Counterpoint: It’s my party and I’ll (vocal) fry if I want to

Telling women to change their behavior or "just work harder" to avoid sexism is ineffective and keeps us blind to the real issues

Sit up straight. Stop saying “sorry.” Better hope that pink manicure doesn’t make you look ditzy. Exclamation points in your email? Calm down, princess.

Women deal with a lot of behavior policing in the workplace. We throw our shoulders back, speak more loud (but not too loudly) and keep our legs crossed, all under the guise that these small tweaks will make sexism in the office magically disappear. Unfortunately, it’s all futile advice that sends women into an unwinnable battle and allows sexism to continue festering.

See counterpoint: Women should avoid using vocal fry in the workplace.

Vocal fry is one example of a behavior women have come under fire for recently. The vocal phenomenon involves a lowering of the voice, letting it get raspy and “fry” out toward the end of a sentence.

One reason women have been advised to avoid this is because it evidently hurts job prospects and because older men don’t like it when girls talk this way.

Guess what: I give not a single damn what old men think of my voice.

Before the Kardashian era, when vocal fry really came into the spotlight, women were criticized for uptalk, or high “valley girl speak,” which is basically the opposite of the throatier vocal fry. We can’t win.

A society with deeply rooted sexism will seek any excuse to find women unworthy of respect. Many prominent men also engage in vocal fry, like Noam Chomsky and George W. Bush. No one seems to be criticizing their vocal patterns.

Recent studies show that Donald Trump speaks in a traditionally feminine way: more auxiliary verbs, less articles and with emotional language. Evidence shows that a feminine manner of talking is actually viewed as warmer and more trustworthy. Maybe there is some power in femininity after all.

Hillary Clinton, on the other hand, speaks in what is considered a more masculine manner (forceful tone, more prepositions, more first-person plural words), and people hate it. Women can’t win.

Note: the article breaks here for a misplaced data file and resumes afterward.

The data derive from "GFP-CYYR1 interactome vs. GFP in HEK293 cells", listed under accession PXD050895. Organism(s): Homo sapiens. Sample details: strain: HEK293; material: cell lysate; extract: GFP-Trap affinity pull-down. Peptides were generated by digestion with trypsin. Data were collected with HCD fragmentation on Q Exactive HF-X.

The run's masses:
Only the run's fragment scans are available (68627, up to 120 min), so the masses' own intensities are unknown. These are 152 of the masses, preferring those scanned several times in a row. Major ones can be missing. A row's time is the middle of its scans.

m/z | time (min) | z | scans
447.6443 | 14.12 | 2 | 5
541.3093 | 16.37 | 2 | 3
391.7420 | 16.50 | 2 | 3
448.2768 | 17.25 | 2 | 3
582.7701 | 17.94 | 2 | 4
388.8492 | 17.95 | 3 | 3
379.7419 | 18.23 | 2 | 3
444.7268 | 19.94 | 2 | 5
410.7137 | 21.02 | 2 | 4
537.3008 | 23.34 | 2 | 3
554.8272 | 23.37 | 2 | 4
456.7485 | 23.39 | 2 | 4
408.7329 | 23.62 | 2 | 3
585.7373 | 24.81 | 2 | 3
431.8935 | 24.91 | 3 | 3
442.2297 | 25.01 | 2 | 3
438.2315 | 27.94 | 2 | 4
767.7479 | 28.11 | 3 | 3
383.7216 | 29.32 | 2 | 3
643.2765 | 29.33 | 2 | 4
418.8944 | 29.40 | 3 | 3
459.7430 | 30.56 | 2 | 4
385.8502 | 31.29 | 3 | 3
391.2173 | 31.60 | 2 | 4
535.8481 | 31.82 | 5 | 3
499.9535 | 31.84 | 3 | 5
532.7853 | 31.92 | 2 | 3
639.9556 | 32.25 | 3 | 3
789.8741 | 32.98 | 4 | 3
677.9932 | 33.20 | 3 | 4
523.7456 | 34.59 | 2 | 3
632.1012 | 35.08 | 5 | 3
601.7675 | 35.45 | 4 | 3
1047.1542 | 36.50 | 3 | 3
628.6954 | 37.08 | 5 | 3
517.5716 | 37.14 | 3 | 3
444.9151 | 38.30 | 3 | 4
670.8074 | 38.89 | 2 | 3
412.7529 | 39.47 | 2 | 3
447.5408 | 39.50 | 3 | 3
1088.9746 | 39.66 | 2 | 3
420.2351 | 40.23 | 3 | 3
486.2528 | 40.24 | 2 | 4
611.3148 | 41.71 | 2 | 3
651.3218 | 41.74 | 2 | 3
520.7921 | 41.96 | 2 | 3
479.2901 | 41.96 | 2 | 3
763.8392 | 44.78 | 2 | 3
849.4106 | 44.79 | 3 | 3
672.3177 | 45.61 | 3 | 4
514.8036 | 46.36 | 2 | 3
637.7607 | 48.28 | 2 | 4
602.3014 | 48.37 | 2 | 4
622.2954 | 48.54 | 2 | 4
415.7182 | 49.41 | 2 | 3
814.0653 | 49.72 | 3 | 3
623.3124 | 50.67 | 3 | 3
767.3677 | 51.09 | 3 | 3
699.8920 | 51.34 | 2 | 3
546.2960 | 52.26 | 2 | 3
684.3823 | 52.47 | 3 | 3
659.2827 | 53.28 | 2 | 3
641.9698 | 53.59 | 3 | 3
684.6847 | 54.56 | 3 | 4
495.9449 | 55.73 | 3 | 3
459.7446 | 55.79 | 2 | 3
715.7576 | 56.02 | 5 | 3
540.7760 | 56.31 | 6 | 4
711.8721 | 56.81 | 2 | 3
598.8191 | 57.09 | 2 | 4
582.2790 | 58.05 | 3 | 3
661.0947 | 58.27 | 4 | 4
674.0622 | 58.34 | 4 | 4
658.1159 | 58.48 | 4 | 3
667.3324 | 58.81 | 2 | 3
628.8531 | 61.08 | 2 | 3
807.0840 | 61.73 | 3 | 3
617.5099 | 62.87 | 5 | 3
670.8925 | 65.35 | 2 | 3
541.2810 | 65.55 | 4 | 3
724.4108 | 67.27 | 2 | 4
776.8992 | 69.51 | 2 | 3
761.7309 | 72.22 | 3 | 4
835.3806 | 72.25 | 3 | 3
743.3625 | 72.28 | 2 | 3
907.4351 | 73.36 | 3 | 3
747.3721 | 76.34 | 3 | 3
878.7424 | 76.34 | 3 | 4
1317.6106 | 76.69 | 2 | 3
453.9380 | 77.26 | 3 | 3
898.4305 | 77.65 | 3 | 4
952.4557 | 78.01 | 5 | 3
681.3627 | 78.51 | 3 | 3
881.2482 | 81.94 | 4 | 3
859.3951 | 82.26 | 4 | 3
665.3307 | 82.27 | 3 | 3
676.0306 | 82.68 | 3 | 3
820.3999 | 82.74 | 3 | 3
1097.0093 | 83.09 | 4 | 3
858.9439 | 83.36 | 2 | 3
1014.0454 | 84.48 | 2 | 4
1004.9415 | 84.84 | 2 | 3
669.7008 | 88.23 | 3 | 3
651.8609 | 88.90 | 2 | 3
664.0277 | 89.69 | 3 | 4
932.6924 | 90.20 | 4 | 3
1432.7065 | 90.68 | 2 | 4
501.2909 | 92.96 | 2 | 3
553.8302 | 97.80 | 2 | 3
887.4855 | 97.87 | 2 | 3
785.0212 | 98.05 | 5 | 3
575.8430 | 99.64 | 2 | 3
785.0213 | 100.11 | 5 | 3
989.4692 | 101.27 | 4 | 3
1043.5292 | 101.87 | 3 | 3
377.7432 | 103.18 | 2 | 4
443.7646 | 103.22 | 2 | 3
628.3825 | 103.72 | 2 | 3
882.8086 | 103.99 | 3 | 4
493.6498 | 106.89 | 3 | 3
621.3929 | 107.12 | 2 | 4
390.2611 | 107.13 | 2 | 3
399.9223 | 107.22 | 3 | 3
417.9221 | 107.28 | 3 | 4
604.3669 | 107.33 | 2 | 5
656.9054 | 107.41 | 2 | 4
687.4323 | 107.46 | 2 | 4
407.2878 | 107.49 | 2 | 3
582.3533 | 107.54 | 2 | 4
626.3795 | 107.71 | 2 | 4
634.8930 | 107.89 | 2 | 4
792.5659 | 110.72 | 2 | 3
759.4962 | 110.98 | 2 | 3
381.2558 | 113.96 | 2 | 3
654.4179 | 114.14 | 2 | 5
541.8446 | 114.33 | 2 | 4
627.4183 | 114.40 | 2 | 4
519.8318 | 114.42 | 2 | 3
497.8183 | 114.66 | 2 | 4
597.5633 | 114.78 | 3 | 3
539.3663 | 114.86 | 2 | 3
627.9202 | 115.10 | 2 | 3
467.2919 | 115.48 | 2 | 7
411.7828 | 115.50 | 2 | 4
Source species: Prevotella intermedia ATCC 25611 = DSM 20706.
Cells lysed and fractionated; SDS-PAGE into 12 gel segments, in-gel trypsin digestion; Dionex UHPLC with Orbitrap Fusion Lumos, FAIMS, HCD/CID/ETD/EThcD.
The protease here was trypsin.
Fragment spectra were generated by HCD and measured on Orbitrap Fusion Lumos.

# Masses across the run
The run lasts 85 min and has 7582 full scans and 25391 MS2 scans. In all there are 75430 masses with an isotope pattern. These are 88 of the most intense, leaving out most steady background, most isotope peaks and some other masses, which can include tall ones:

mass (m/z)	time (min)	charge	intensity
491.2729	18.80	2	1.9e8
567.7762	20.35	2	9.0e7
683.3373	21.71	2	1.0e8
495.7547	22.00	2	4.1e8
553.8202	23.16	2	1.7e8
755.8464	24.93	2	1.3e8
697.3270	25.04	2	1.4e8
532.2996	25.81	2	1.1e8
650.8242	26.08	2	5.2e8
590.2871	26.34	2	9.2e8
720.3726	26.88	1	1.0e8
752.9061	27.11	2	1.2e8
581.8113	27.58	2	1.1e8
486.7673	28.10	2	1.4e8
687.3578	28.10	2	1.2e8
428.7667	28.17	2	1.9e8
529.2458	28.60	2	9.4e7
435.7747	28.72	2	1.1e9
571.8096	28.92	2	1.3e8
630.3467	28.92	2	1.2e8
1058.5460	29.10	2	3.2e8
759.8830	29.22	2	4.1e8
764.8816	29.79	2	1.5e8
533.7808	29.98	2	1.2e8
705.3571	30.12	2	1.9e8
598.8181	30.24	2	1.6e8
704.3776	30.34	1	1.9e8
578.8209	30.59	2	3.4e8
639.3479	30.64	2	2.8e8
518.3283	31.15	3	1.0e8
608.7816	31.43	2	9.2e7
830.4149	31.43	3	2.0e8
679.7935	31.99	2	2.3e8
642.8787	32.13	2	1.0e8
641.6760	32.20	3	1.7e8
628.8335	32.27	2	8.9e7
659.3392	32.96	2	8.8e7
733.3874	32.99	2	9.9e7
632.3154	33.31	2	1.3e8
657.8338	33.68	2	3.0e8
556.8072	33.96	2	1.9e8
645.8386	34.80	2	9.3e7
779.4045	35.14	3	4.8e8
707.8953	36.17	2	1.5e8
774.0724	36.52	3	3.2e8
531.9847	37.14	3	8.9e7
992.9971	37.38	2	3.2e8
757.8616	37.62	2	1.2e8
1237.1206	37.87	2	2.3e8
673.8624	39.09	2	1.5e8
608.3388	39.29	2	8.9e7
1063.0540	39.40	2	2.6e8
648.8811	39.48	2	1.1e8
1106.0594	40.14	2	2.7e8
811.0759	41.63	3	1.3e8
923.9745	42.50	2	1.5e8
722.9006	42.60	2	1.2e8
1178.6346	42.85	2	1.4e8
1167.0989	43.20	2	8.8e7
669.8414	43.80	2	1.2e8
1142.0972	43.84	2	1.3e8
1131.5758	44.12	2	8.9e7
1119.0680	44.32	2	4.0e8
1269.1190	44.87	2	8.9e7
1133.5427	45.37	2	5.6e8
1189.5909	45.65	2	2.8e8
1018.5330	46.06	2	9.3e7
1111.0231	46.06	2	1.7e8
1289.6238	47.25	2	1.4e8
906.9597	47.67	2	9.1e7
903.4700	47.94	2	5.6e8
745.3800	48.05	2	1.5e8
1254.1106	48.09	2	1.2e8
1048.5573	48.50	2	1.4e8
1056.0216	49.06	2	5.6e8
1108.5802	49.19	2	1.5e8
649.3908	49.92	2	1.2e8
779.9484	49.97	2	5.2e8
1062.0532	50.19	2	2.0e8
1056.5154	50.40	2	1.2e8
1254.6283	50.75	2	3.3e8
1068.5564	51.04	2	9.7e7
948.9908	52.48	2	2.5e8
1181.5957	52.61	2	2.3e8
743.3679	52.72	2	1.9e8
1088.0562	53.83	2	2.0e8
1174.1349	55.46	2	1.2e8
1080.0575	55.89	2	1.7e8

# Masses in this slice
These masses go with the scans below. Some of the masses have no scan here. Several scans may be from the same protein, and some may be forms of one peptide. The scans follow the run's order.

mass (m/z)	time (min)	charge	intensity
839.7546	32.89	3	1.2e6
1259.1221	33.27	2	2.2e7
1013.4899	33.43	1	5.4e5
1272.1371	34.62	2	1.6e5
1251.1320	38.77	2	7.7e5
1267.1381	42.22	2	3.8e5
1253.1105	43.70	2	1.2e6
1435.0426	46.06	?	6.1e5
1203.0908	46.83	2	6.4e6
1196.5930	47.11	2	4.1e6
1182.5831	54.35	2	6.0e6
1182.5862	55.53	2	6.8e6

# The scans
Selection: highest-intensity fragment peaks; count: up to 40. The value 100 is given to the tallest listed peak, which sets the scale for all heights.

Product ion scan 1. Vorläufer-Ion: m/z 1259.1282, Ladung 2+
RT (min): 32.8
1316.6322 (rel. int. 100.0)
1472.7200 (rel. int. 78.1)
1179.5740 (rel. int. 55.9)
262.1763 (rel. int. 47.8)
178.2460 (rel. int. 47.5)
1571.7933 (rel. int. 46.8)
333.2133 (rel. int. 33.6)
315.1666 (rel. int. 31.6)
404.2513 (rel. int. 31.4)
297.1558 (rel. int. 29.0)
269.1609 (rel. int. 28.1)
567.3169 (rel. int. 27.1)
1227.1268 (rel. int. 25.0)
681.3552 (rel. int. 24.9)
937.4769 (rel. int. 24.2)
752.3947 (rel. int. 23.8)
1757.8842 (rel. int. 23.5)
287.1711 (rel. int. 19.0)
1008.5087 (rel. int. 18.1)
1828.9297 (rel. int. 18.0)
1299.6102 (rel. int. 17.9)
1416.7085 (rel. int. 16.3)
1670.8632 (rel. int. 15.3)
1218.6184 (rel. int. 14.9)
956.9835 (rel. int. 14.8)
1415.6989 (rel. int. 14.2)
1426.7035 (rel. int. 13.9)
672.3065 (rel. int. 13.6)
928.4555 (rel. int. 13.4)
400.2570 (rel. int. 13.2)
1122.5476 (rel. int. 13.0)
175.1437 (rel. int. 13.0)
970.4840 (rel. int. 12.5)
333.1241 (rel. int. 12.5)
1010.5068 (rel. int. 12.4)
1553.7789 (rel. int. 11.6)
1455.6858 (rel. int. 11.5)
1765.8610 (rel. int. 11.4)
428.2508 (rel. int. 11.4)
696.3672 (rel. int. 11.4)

Let’s stop putting them under a microscope to try and identity something else they’re doing wrong. It would be a better use of time to deconstruct the patriarchal system that makes this seem necessary.

Equality is simple: women shouldn’t have to jump over extra hurdles that men don’t in order to gain respect.

Rachel Reinke, a women’s studies professor at ASU, said that women are more harshly critiqued for their behavior because they don’t fit what has been historically deemed powerful in the workplace.

“It has a lot to do with how particular institutions have legitimized certain ways of talking and delegitimized other ways,” she said. 

“What usually happens with vocal fry is no matter what the person is saying, no matter how intelligent she sounds or how well thought-out her points are, people don’t listen to her. They just don’t give that same critique to someone who speaks in a more accepted, ‘white male’ way of talking.”

Telling women to change their behavior and “just work harder” to avoid sexism is problematic because it puts the responsibility with the woman rather than the person actually doing the discrimination. It’s a corporate form of victim-blaming. In addition, it ignores certain groups who have systemic barriers to getting ahead.

“It can be really damaging because it sets us back in terms of social justice endeavors in making places more inclusive,” Reinke said.

There are definitely benefits to being aware of one’s speech and the ways it can be more powerful. A key tenet of I Am That Girl, a national girls’ empowerment club, is removing disclaimers from one’s language. Saying how I feel right off the bat without having to introduce it with “this is weird, but …” has made me more confident in my feelings and statements.

Likewise, I’ve tried to quit saying “sorry” for things I’m not sorry for and taken the word “just” out of my emails. Many women feel empowered by taking back their voices.

Read more about female tentative language here.

Women shouldn’t have to constantly worry that all their hard work is void because of the way they said a particular word. Just like dressing a certain way won’t stop you from being harassed, acting a certain way won’t shield you from sexism. The responsibility lies with the sexist.

Next time you find it hard to take a woman seriously because of her voice, her clothes or some other arbitrary detail that’s telling you her estrogen makes her stupid, take a moment to step back, rub the misogyny out of your eyes, and listen to her.

Really listen. 


Reach the columnist at lallnatt@asu.edu or follow @LibbyAllnattASU on Twitter.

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Editor’s note: The opinions presented in this column are the author’s and do not imply any endorsement from The State Press or its editors.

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